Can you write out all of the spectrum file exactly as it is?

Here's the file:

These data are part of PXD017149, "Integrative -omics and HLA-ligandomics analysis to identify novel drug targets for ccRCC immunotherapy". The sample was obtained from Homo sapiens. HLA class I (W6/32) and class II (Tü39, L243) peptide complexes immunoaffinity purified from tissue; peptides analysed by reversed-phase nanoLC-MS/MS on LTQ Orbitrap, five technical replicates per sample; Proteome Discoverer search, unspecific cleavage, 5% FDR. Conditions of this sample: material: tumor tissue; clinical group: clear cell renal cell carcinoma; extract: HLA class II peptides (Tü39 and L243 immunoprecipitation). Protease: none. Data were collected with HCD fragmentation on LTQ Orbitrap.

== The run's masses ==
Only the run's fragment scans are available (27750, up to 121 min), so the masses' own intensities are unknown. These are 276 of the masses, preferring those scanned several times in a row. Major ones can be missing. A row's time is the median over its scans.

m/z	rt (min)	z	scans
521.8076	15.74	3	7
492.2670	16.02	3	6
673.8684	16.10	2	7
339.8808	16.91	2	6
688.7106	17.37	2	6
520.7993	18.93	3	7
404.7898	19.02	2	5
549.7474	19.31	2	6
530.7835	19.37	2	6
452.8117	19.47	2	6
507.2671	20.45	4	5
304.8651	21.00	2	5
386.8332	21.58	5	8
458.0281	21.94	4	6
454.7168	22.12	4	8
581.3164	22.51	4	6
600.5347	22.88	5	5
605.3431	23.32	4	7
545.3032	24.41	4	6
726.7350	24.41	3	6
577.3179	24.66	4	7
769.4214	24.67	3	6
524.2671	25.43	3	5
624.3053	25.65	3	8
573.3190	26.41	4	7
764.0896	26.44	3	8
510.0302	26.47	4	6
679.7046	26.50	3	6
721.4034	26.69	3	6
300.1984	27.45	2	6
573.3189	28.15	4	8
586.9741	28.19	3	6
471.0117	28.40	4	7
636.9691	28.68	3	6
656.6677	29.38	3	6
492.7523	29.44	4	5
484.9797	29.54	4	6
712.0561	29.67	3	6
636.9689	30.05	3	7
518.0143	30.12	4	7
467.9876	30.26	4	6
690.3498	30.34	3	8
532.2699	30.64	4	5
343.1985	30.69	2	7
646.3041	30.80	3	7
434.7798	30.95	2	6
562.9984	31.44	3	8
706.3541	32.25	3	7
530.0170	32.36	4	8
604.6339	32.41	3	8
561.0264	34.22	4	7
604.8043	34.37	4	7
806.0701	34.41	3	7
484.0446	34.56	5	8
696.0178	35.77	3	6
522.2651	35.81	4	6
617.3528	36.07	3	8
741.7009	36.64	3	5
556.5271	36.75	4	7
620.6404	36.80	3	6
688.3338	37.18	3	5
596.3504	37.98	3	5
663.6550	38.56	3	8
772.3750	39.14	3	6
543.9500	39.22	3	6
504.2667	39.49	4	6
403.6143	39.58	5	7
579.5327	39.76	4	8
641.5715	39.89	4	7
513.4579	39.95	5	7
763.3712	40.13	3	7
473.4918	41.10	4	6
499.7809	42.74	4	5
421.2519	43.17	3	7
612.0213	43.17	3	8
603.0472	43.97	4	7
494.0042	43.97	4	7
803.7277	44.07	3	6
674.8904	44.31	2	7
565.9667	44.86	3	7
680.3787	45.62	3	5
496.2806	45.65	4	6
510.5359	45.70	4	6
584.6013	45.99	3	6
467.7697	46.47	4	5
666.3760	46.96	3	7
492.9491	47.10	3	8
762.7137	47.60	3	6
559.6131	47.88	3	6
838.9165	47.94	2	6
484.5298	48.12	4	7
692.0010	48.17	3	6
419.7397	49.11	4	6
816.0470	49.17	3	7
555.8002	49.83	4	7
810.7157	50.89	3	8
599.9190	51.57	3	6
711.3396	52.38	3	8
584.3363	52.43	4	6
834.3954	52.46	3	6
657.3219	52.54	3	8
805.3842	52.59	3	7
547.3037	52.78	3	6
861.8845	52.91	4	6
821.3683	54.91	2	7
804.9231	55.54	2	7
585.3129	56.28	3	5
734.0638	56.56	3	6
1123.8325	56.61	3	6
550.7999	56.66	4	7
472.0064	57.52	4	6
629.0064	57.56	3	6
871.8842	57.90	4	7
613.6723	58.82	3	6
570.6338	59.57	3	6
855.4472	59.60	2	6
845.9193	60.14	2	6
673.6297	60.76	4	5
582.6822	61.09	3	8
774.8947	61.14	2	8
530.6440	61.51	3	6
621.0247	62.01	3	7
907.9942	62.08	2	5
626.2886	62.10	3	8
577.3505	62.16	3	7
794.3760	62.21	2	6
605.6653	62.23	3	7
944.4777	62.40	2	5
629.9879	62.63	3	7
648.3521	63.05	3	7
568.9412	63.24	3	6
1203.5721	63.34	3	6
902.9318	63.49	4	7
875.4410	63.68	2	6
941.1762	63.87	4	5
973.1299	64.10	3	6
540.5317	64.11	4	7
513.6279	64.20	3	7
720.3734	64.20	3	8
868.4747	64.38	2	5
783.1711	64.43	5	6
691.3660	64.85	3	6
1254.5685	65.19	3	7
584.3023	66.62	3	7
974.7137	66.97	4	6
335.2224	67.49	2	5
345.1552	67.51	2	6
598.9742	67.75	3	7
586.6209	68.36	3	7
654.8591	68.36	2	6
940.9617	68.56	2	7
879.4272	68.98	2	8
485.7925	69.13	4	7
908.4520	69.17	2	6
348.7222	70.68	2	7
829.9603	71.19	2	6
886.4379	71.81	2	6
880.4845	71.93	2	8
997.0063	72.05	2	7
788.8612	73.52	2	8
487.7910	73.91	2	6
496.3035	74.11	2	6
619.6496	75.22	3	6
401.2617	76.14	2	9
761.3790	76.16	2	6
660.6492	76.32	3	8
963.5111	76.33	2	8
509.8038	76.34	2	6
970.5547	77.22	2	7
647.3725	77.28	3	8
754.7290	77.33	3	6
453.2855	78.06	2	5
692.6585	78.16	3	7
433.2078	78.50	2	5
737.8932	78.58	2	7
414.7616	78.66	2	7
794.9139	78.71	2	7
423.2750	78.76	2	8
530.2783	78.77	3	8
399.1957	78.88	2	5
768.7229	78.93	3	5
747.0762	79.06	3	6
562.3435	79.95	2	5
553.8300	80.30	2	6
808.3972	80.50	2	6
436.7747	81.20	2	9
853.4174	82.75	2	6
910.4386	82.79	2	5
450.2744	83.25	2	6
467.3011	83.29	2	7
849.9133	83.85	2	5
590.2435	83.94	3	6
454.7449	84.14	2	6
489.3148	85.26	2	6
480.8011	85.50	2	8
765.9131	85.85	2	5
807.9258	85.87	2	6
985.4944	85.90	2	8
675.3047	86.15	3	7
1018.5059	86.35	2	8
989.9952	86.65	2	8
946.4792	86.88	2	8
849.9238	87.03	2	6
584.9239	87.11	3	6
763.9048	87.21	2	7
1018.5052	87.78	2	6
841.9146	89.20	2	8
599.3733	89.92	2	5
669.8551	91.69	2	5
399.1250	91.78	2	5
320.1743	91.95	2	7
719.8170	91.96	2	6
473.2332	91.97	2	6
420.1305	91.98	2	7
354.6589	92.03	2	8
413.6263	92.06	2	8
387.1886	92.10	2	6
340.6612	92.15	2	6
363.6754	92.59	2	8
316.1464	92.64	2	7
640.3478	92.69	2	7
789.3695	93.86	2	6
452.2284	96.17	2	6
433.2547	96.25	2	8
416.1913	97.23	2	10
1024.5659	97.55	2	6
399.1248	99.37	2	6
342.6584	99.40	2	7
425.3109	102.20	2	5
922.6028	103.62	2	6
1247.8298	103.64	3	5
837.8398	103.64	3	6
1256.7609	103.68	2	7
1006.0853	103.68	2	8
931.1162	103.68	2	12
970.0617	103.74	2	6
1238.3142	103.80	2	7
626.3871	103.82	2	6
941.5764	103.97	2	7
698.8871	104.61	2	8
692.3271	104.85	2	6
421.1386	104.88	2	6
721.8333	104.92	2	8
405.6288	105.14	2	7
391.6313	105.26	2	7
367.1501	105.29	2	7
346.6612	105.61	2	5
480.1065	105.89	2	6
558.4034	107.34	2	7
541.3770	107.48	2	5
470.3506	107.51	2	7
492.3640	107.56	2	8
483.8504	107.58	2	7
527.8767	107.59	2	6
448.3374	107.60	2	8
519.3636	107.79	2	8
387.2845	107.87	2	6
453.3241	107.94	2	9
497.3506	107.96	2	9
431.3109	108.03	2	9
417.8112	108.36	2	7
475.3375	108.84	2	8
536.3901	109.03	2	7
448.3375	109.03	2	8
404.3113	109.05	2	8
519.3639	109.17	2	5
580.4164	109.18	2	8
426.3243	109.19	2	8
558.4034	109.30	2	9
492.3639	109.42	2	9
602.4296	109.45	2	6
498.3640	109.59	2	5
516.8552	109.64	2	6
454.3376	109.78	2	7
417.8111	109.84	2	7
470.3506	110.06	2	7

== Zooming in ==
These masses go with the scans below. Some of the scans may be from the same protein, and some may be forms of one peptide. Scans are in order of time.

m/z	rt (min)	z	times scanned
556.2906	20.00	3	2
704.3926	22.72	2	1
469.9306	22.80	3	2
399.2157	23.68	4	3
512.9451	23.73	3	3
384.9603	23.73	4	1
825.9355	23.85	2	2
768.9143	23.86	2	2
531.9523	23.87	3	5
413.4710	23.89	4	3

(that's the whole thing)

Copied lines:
These data are part of PXD017149, "Integrative -omics and HLA-ligandomics analysis to identify novel drug targets for ccRCC immunotherapy". The sample was obtained from Homo sapiens. HLA class I (W6/32) and class II (Tü39, L243) peptide complexes immunoaffinity purified from tissue; peptides analysed by reversed-phase nanoLC-MS/MS on LTQ Orbitrap, five technical replicates per sample; Proteome Discoverer search, unspecific cleavage, 5% FDR. Conditions of this sample: material: tumor tissue; clinical group: clear cell renal cell carcinoma; extract: HLA class II peptides (Tü39 and L243 immunoprecipitation). Protease: none. Data were collected with HCD fragmentation on LTQ Orbitrap.

== The run's masses ==
Only the run's fragment scans are available (27750, up to 121 min), so the masses' own intensities are unknown. These are 276 of the masses, preferring those scanned several times in a row. Major ones can be missing. A row's time is the median over its scans.

m/z	rt (min)	z	scans
521.8076	15.74	3	7
492.2670	16.02	3	6
673.8684	16.10	2	7
339.8808	16.91	2	6
688.7106	17.37	2	6
520.7993	18.93	3	7
404.7898	19.02	2	5
549.7474	19.31	2	6
530.7835	19.37	2	6
452.8117	19.47	2	6
507.2671	20.45	4	5
304.8651	21.00	2	5
386.8332	21.58	5	8
458.0281	21.94	4	6
454.7168	22.12	4	8
581.3164	22.51	4	6
600.5347	22.88	5	5
605.3431	23.32	4	7
545.3032	24.41	4	6
726.7350	24.41	3	6
577.3179	24.66	4	7
769.4214	24.67	3	6
524.2671	25.43	3	5
624.3053	25.65	3	8
573.3190	26.41	4	7
764.0896	26.44	3	8
510.0302	26.47	4	6
679.7046	26.50	3	6
721.4034	26.69	3	6
300.1984	27.45	2	6
573.3189	28.15	4	8
586.9741	28.19	3	6
471.0117	28.40	4	7
636.9691	28.68	3	6
656.6677	29.38	3	6
492.7523	29.44	4	5
484.9797	29.54	4	6
712.0561	29.67	3	6
636.9689	30.05	3	7
518.0143	30.12	4	7
467.9876	30.26	4	6
690.3498	30.34	3	8
532.2699	30.64	4	5
343.1985	30.69	2	7
646.3041	30.80	3	7
434.7798	30.95	2	6
562.9984	31.44	3	8
706.3541	32.25	3	7
530.0170	32.36	4	8
604.6339	32.41	3	8
561.0264	34.22	4	7
604.8043	34.37	4	7
806.0701	34.41	3	7
484.0446	34.56	5	8
696.0178	35.77	3	6
522.2651	35.81	4	6
617.3528	36.07	3	8
741.7009	36.64	3	5
556.5271	36.75	4	7
620.6404	36.80	3	6
688.3338	37.18	3	5
596.3504	37.98	3	5
663.6550	38.56	3	8
772.3750	39.14	3	6
543.9500	39.22	3	6
504.2667	39.49	4	6
403.6143	39.58	5	7
579.5327	39.76	4	8
641.5715	39.89	4	7
513.4579	39.95	5	7
763.3712	40.13	3	7
473.4918	41.10	4	6
499.7809	42.74	4	5
421.2519	43.17	3	7
612.0213	43.17	3	8
603.0472	43.97	4	7
494.0042	43.97	4	7
803.7277	44.07	3	6
674.8904	44.31	2	7
565.9667	44.86	3	7
680.3787	45.62	3	5
496.2806	45.65	4	6
510.5359	45.70	4	6
584.6013	45.99	3	6
467.7697	46.47	4	5
666.3760	46.96	3	7
492.9491	47.10	3	8
762.7137	47.60	3	6
559.6131	47.88	3	6
838.9165	47.94	2	6
484.5298	48.12	4	7
692.0010	48.17	3	6
419.7397	49.11	4	6
816.0470	49.17	3	7
555.8002	49.83	4	7
810.7157	50.89	3	8
599.9190	51.57	3	6
711.3396	52.38	3	8
584.3363	52.43	4	6
834.3954	52.46	3	6
657.3219	52.54	3	8
805.3842	52.59	3	7
547.3037	52.78	3	6
861.8845	52.91	4	6
821.3683	54.91	2	7
804.9231	55.54	2	7
585.3129	56.28	3	5
734.0638	56.56	3	6
1123.8325	56.61	3	6
550.7999	56.66	4	7
472.0064	57.52	4	6
629.0064	57.56	3	6
871.8842	57.90	4	7
613.6723	58.82	3	6
570.6338	59.57	3	6
855.4472	59.60	2	6
845.9193	60.14	2	6
673.6297	60.76	4	5
582.6822	61.09	3	8
774.8947	61.14	2	8
530.6440	61.51	3	6
621.0247	62.01	3	7
907.9942	62.08	2	5
626.2886	62.10	3	8
577.3505	62.16	3	7
794.3760	62.21	2	6
605.6653	62.23	3	7
944.4777	62.40	2	5
629.9879	62.63	3	7
648.3521	63.05	3	7
568.9412	63.24	3	6
1203.5721	63.34	3	6
902.9318	63.49	4	7
875.4410	63.68	2	6
941.1762	63.87	4	5
973.1299	64.10	3	6
540.5317	64.11	4	7
513.6279	64.20	3	7
720.3734	64.20	3	8
868.4747	64.38	2	5
783.1711	64.43	5	6
691.3660	64.85	3	6
1254.5685	65.19	3	7
584.3023	66.62	3	7
974.7137	66.97	4	6
335.2224	67.49	2	5
345.1552	67.51	2	6
598.9742	67.75	3	7
586.6209	68.36	3	7
654.8591	68.36	2	6
940.9617	68.56	2	7
879.4272	68.98	2	8
485.7925	69.13	4	7
908.4520	69.17	2	6
348.7222	70.68	2	7
829.9603	71.19	2	6
886.4379	71.81	2	6
880.4845	71.93	2	8
997.0063	72.05	2	7
788.8612	73.52	2	8
487.7910	73.91	2	6
496.3035	74.11	2	6
619.6496	75.22	3	6
401.2617	76.14	2	9
761.3790	76.16	2	6
660.6492	76.32	3	8
963.5111	76.33	2	8
509.8038	76.34	2	6
970.5547	77.22	2	7
647.3725	77.28	3	8
754.7290	77.33	3	6
453.2855	78.06	2	5
692.6585	78.16	3	7
433.2078	78.50	2	5
737.8932	78.58	2	7
414.7616	78.66	2	7
794.9139	78.71	2	7
423.2750	78.76	2	8
530.2783	78.77	3	8
399.1957	78.88	2	5
768.7229	78.93	3	5
747.0762	79.06	3	6
562.3435	79.95	2	5
553.8300	80.30	2	6
808.3972	80.50	2	6
436.7747	81.20	2	9
853.4174	82.75	2	6
910.4386	82.79	2	5
450.2744	83.25	2	6
467.3011	83.29	2	7
849.9133	83.85	2	5
590.2435	83.94	3	6
454.7449	84.14	2	6
489.3148	85.26	2	6
480.8011	85.50	2	8
765.9131	85.85	2	5
807.9258	85.87	2	6
985.4944	85.90	2	8
675.3047	86.15	3	7
1018.5059	86.35	2	8
989.9952	86.65	2	8
946.4792	86.88	2	8
849.9238	87.03	2	6
584.9239	87.11	3	6
763.9048	87.21	2	7
1018.5052	87.78	2	6
841.9146	89.20	2	8
599.3733	89.92	2	5
669.8551	91.69	2	5
399.1250	91.78	2	5
320.1743	91.95	2	7
719.8170	91.96	2	6
473.2332	91.97	2	6
420.1305	91.98	2	7
354.6589	92.03	2	8
413.6263	92.06	2	8
387.1886	92.10	2	6
340.6612	92.15	2	6
363.6754	92.59	2	8
316.1464	92.64	2	7
640.3478	92.69	2	7
789.3695	93.86	2	6
452.2284	96.17	2	6
433.2547	96.25	2	8
416.1913	97.23	2	10
1024.5659	97.55	2	6
399.1248	99.37	2	6
342.6584	99.40	2	7
425.3109	102.20	2	5
922.6028	103.62	2	6
1247.8298	103.64	3	5
837.8398	103.64	3	6
1256.7609	103.68	2	7
1006.0853	103.68	2	8
931.1162	103.68	2	12
970.0617	103.74	2	6
1238.3142	103.80	2	7
626.3871	103.82	2	6
941.5764	103.97	2	7
698.8871	104.61	2	8
692.3271	104.85	2	6
421.1386	104.88	2	6
721.8333	104.92	2	8
405.6288	105.14	2	7
391.6313	105.26	2	7
367.1501	105.29	2	7
346.6612	105.61	2	5
480.1065	105.89	2	6
558.4034	107.34	2	7
541.3770	107.48	2	5
470.3506	107.51	2	7
492.3640	107.56	2	8
483.8504	107.58	2	7
527.8767	107.59	2	6
448.3374	107.60	2	8
519.3636	107.79	2	8
387.2845	107.87	2	6
453.3241	107.94	2	9
497.3506	107.96	2	9
431.3109	108.03	2	9
417.8112	108.36	2	7
475.3375	108.84	2	8
536.3901	109.03	2	7
448.3375	109.03	2	8
404.3113	109.05	2	8
519.3639	109.17	2	5
580.4164	109.18	2	8
426.3243	109.19	2	8
558.4034	109.30	2	9
492.3639	109.42	2	9
602.4296	109.45	2	6
498.3640	109.59	2	5
516.8552	109.64	2	6
454.3376	109.78	2	7
417.8111	109.84	2	7
470.3506	110.06	2	7

== Zooming in ==
These masses go with the scans below. Some of the scans may be from the same protein, and some may be forms of one peptide. Scans are in order of time.

m/z	rt (min)	z	times scanned
556.2906	20.00	3	2
704.3926	22.72	2	1
469.9306	22.80	3	2
399.2157	23.68	4	3
512.9451	23.73	3	3
384.9603	23.73	4	1
825.9355	23.85	2	2
768.9143	23.86	2	2
531.9523	23.87	3	5
413.4710	23.89	4	3